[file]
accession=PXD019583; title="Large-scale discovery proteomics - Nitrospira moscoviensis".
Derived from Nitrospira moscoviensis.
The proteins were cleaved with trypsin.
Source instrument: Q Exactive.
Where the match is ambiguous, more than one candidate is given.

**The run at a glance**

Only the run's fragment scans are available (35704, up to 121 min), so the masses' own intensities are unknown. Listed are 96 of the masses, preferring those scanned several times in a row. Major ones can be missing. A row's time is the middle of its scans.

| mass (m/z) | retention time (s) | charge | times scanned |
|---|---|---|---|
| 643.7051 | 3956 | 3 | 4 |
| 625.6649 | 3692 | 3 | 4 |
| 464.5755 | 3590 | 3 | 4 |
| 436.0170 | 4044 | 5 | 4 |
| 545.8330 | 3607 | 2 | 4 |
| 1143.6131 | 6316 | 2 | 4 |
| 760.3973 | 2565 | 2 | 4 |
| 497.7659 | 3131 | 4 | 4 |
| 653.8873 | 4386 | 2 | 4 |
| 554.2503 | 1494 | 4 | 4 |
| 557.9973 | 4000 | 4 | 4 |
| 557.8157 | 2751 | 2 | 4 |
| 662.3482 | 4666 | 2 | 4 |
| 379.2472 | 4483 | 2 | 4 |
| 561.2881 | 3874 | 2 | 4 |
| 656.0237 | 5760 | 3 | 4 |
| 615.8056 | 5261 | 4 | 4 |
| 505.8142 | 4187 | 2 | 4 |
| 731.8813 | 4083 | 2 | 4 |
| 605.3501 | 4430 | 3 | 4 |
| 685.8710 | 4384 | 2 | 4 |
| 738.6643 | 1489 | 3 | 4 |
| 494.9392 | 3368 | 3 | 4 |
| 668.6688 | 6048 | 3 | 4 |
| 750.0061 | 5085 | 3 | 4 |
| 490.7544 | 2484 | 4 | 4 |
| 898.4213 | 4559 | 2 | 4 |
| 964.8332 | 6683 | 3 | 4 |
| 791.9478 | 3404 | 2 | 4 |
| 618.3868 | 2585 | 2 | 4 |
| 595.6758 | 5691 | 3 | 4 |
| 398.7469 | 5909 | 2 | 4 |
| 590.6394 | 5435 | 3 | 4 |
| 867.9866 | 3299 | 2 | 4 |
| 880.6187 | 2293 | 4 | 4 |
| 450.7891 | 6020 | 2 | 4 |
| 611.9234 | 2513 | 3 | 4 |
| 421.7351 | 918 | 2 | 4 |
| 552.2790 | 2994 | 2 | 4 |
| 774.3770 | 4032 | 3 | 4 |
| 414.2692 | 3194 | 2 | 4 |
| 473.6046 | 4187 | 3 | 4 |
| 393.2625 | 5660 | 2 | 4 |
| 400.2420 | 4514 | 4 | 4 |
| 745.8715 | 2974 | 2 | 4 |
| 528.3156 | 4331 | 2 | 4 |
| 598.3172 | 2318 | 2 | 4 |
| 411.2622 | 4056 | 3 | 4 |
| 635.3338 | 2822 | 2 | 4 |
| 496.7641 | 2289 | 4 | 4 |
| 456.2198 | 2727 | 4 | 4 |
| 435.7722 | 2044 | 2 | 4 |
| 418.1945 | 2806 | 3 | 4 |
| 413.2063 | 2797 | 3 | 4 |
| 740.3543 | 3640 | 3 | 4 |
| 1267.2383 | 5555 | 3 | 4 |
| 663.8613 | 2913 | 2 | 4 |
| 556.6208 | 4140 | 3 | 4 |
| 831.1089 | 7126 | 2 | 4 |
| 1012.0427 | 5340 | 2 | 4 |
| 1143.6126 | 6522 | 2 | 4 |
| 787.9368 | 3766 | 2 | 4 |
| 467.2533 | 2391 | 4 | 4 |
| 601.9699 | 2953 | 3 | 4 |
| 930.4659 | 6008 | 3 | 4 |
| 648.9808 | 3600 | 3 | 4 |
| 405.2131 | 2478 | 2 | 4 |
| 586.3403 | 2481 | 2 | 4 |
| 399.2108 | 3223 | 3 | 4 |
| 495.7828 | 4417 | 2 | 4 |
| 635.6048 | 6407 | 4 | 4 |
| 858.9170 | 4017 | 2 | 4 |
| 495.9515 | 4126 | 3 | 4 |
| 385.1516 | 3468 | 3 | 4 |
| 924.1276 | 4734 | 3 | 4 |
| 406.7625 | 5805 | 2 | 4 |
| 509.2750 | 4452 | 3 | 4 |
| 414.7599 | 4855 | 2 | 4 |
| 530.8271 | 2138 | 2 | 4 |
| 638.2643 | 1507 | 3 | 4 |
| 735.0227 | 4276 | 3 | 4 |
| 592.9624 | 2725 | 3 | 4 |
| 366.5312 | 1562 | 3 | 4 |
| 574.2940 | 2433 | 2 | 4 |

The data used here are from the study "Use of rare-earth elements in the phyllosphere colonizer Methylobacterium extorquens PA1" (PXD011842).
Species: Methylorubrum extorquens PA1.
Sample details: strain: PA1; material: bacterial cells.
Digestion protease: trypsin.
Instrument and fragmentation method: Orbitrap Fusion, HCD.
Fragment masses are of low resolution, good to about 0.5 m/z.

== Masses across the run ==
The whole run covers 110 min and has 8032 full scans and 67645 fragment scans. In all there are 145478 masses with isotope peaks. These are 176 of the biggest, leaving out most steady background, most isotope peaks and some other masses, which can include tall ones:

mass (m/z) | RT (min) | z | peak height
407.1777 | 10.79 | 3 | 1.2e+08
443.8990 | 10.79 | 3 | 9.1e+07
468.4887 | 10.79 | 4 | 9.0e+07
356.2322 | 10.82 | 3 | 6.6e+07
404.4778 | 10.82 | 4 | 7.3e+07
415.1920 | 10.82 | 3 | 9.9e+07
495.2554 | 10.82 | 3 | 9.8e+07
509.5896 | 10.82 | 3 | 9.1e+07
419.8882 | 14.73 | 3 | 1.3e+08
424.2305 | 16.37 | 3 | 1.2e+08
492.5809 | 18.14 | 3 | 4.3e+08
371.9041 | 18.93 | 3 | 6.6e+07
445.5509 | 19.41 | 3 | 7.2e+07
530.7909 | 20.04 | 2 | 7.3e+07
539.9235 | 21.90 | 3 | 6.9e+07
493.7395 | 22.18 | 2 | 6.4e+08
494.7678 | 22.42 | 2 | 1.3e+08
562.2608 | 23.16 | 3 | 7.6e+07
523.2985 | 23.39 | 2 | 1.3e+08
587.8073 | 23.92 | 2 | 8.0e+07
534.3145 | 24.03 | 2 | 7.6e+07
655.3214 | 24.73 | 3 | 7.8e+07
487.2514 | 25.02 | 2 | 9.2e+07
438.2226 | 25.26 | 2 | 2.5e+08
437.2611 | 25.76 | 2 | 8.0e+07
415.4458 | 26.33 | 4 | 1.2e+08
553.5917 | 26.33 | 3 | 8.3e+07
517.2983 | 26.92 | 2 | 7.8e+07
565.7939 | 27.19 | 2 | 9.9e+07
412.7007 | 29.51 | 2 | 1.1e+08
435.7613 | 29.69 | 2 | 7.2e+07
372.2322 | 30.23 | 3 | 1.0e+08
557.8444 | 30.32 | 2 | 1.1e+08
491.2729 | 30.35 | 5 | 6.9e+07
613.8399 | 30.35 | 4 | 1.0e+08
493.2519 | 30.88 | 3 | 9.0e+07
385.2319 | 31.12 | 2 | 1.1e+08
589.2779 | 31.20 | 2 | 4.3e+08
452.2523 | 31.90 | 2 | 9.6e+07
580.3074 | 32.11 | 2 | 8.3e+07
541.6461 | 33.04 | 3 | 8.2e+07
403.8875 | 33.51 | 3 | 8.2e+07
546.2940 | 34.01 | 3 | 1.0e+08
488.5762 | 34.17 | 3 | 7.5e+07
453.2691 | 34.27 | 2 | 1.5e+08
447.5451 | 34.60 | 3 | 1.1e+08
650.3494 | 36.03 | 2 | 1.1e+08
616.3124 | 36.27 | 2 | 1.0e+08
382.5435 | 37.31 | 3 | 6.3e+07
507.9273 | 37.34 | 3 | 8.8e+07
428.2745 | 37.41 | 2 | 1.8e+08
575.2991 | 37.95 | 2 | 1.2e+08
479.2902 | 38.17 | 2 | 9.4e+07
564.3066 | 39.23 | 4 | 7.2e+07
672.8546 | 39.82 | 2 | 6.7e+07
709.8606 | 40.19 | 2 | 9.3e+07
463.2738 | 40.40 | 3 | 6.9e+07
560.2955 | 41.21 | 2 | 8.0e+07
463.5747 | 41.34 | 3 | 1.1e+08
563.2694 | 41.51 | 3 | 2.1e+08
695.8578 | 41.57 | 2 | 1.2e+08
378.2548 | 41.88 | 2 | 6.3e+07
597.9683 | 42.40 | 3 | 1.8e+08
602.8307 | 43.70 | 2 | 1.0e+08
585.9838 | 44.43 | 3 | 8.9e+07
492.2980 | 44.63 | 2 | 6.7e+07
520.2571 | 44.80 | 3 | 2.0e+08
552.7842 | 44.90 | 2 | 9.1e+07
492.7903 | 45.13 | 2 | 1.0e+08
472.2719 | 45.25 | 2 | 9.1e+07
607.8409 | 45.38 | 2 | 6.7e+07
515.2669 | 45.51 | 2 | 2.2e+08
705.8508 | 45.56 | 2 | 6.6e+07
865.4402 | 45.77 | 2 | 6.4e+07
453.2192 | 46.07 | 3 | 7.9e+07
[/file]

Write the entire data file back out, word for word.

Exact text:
accession=PXD019583; title="Large-scale discovery proteomics - Nitrospira moscoviensis".
Derived from Nitrospira moscoviensis.
The proteins were cleaved with trypsin.
Source instrument: Q Exactive.
Where the match is ambiguous, more than one candidate is given.

**The run at a glance**

Only the run's fragment scans are available (35704, up to 121 min), so the masses' own intensities are unknown. Listed are 96 of the masses, preferring those scanned several times in a row. Major ones can be missing. A row's time is the middle of its scans.

| mass (m/z) | retention time (s) | charge | times scanned |
|---|---|---|---|
| 643.7051 | 3956 | 3 | 4 |
| 625.6649 | 3692 | 3 | 4 |
| 464.5755 | 3590 | 3 | 4 |
| 436.0170 | 4044 | 5 | 4 |
| 545.8330 | 3607 | 2 | 4 |
| 1143.6131 | 6316 | 2 | 4 |
| 760.3973 | 2565 | 2 | 4 |
| 497.7659 | 3131 | 4 | 4 |
| 653.8873 | 4386 | 2 | 4 |
| 554.2503 | 1494 | 4 | 4 |
| 557.9973 | 4000 | 4 | 4 |
| 557.8157 | 2751 | 2 | 4 |
| 662.3482 | 4666 | 2 | 4 |
| 379.2472 | 4483 | 2 | 4 |
| 561.2881 | 3874 | 2 | 4 |
| 656.0237 | 5760 | 3 | 4 |
| 615.8056 | 5261 | 4 | 4 |
| 505.8142 | 4187 | 2 | 4 |
| 731.8813 | 4083 | 2 | 4 |
| 605.3501 | 4430 | 3 | 4 |
| 685.8710 | 4384 | 2 | 4 |
| 738.6643 | 1489 | 3 | 4 |
| 494.9392 | 3368 | 3 | 4 |
| 668.6688 | 6048 | 3 | 4 |
| 750.0061 | 5085 | 3 | 4 |
| 490.7544 | 2484 | 4 | 4 |
| 898.4213 | 4559 | 2 | 4 |
| 964.8332 | 6683 | 3 | 4 |
| 791.9478 | 3404 | 2 | 4 |
| 618.3868 | 2585 | 2 | 4 |
| 595.6758 | 5691 | 3 | 4 |
| 398.7469 | 5909 | 2 | 4 |
| 590.6394 | 5435 | 3 | 4 |
| 867.9866 | 3299 | 2 | 4 |
| 880.6187 | 2293 | 4 | 4 |
| 450.7891 | 6020 | 2 | 4 |
| 611.9234 | 2513 | 3 | 4 |
| 421.7351 | 918 | 2 | 4 |
| 552.2790 | 2994 | 2 | 4 |
| 774.3770 | 4032 | 3 | 4 |
| 414.2692 | 3194 | 2 | 4 |
| 473.6046 | 4187 | 3 | 4 |
| 393.2625 | 5660 | 2 | 4 |
| 400.2420 | 4514 | 4 | 4 |
| 745.8715 | 2974 | 2 | 4 |
| 528.3156 | 4331 | 2 | 4 |
| 598.3172 | 2318 | 2 | 4 |
| 411.2622 | 4056 | 3 | 4 |
| 635.3338 | 2822 | 2 | 4 |
| 496.7641 | 2289 | 4 | 4 |
| 456.2198 | 2727 | 4 | 4 |
| 435.7722 | 2044 | 2 | 4 |
| 418.1945 | 2806 | 3 | 4 |
| 413.2063 | 2797 | 3 | 4 |
| 740.3543 | 3640 | 3 | 4 |
| 1267.2383 | 5555 | 3 | 4 |
| 663.8613 | 2913 | 2 | 4 |
| 556.6208 | 4140 | 3 | 4 |
| 831.1089 | 7126 | 2 | 4 |
| 1012.0427 | 5340 | 2 | 4 |
| 1143.6126 | 6522 | 2 | 4 |
| 787.9368 | 3766 | 2 | 4 |
| 467.2533 | 2391 | 4 | 4 |
| 601.9699 | 2953 | 3 | 4 |
| 930.4659 | 6008 | 3 | 4 |
| 648.9808 | 3600 | 3 | 4 |
| 405.2131 | 2478 | 2 | 4 |
| 586.3403 | 2481 | 2 | 4 |
| 399.2108 | 3223 | 3 | 4 |
| 495.7828 | 4417 | 2 | 4 |
| 635.6048 | 6407 | 4 | 4 |
| 858.9170 | 4017 | 2 | 4 |
| 495.9515 | 4126 | 3 | 4 |
| 385.1516 | 3468 | 3 | 4 |
| 924.1276 | 4734 | 3 | 4 |
| 406.7625 | 5805 | 2 | 4 |
| 509.2750 | 4452 | 3 | 4 |
| 414.7599 | 4855 | 2 | 4 |
| 530.8271 | 2138 | 2 | 4 |
| 638.2643 | 1507 | 3 | 4 |
| 735.0227 | 4276 | 3 | 4 |
| 592.9624 | 2725 | 3 | 4 |
| 366.5312 | 1562 | 3 | 4 |
| 574.2940 | 2433 | 2 | 4 |

The data used here are from the study "Use of rare-earth elements in the phyllosphere colonizer Methylobacterium extorquens PA1" (PXD011842).
Species: Methylorubrum extorquens PA1.
Sample details: strain: PA1; material: bacterial cells.
Digestion protease: trypsin.
Instrument and fragmentation method: Orbitrap Fusion, HCD.
Fragment masses are of low resolution, good to about 0.5 m/z.

== Masses across the run ==
The whole run covers 110 min and has 8032 full scans and 67645 fragment scans. In all there are 145478 masses with isotope peaks. These are 176 of the biggest, leaving out most steady background, most isotope peaks and some other masses, which can include tall ones:

mass (m/z) | RT (min) | z | peak height
407.1777 | 10.79 | 3 | 1.2e+08
443.8990 | 10.79 | 3 | 9.1e+07
468.4887 | 10.79 | 4 | 9.0e+07
356.2322 | 10.82 | 3 | 6.6e+07
404.4778 | 10.82 | 4 | 7.3e+07
415.1920 | 10.82 | 3 | 9.9e+07
495.2554 | 10.82 | 3 | 9.8e+07
509.5896 | 10.82 | 3 | 9.1e+07
419.8882 | 14.73 | 3 | 1.3e+08
424.2305 | 16.37 | 3 | 1.2e+08
492.5809 | 18.14 | 3 | 4.3e+08
371.9041 | 18.93 | 3 | 6.6e+07
445.5509 | 19.41 | 3 | 7.2e+07
530.7909 | 20.04 | 2 | 7.3e+07
539.9235 | 21.90 | 3 | 6.9e+07
493.7395 | 22.18 | 2 | 6.4e+08
494.7678 | 22.42 | 2 | 1.3e+08
562.2608 | 23.16 | 3 | 7.6e+07
523.2985 | 23.39 | 2 | 1.3e+08
587.8073 | 23.92 | 2 | 8.0e+07
534.3145 | 24.03 | 2 | 7.6e+07
655.3214 | 24.73 | 3 | 7.8e+07
487.2514 | 25.02 | 2 | 9.2e+07
438.2226 | 25.26 | 2 | 2.5e+08
437.2611 | 25.76 | 2 | 8.0e+07
415.4458 | 26.33 | 4 | 1.2e+08
553.5917 | 26.33 | 3 | 8.3e+07
517.2983 | 26.92 | 2 | 7.8e+07
565.7939 | 27.19 | 2 | 9.9e+07
412.7007 | 29.51 | 2 | 1.1e+08
435.7613 | 29.69 | 2 | 7.2e+07
372.2322 | 30.23 | 3 | 1.0e+08
557.8444 | 30.32 | 2 | 1.1e+08
491.2729 | 30.35 | 5 | 6.9e+07
613.8399 | 30.35 | 4 | 1.0e+08
493.2519 | 30.88 | 3 | 9.0e+07
385.2319 | 31.12 | 2 | 1.1e+08
589.2779 | 31.20 | 2 | 4.3e+08
452.2523 | 31.90 | 2 | 9.6e+07
580.3074 | 32.11 | 2 | 8.3e+07
541.6461 | 33.04 | 3 | 8.2e+07
403.8875 | 33.51 | 3 | 8.2e+07
546.2940 | 34.01 | 3 | 1.0e+08
488.5762 | 34.17 | 3 | 7.5e+07
453.2691 | 34.27 | 2 | 1.5e+08
447.5451 | 34.60 | 3 | 1.1e+08
650.3494 | 36.03 | 2 | 1.1e+08
616.3124 | 36.27 | 2 | 1.0e+08
382.5435 | 37.31 | 3 | 6.3e+07
507.9273 | 37.34 | 3 | 8.8e+07
428.2745 | 37.41 | 2 | 1.8e+08
575.2991 | 37.95 | 2 | 1.2e+08
479.2902 | 38.17 | 2 | 9.4e+07
564.3066 | 39.23 | 4 | 7.2e+07
672.8546 | 39.82 | 2 | 6.7e+07
709.8606 | 40.19 | 2 | 9.3e+07
463.2738 | 40.40 | 3 | 6.9e+07
560.2955 | 41.21 | 2 | 8.0e+07
463.5747 | 41.34 | 3 | 1.1e+08
563.2694 | 41.51 | 3 | 2.1e+08
695.8578 | 41.57 | 2 | 1.2e+08
378.2548 | 41.88 | 2 | 6.3e+07
597.9683 | 42.40 | 3 | 1.8e+08
602.8307 | 43.70 | 2 | 1.0e+08
585.9838 | 44.43 | 3 | 8.9e+07
492.2980 | 44.63 | 2 | 6.7e+07
520.2571 | 44.80 | 3 | 2.0e+08
552.7842 | 44.90 | 2 | 9.1e+07
492.7903 | 45.13 | 2 | 1.0e+08
472.2719 | 45.25 | 2 | 9.1e+07
607.8409 | 45.38 | 2 | 6.7e+07
515.2669 | 45.51 | 2 | 2.2e+08
705.8508 | 45.56 | 2 | 6.6e+07
865.4402 | 45.77 | 2 | 6.4e+07
453.2192 | 46.07 | 3 | 7.9e+07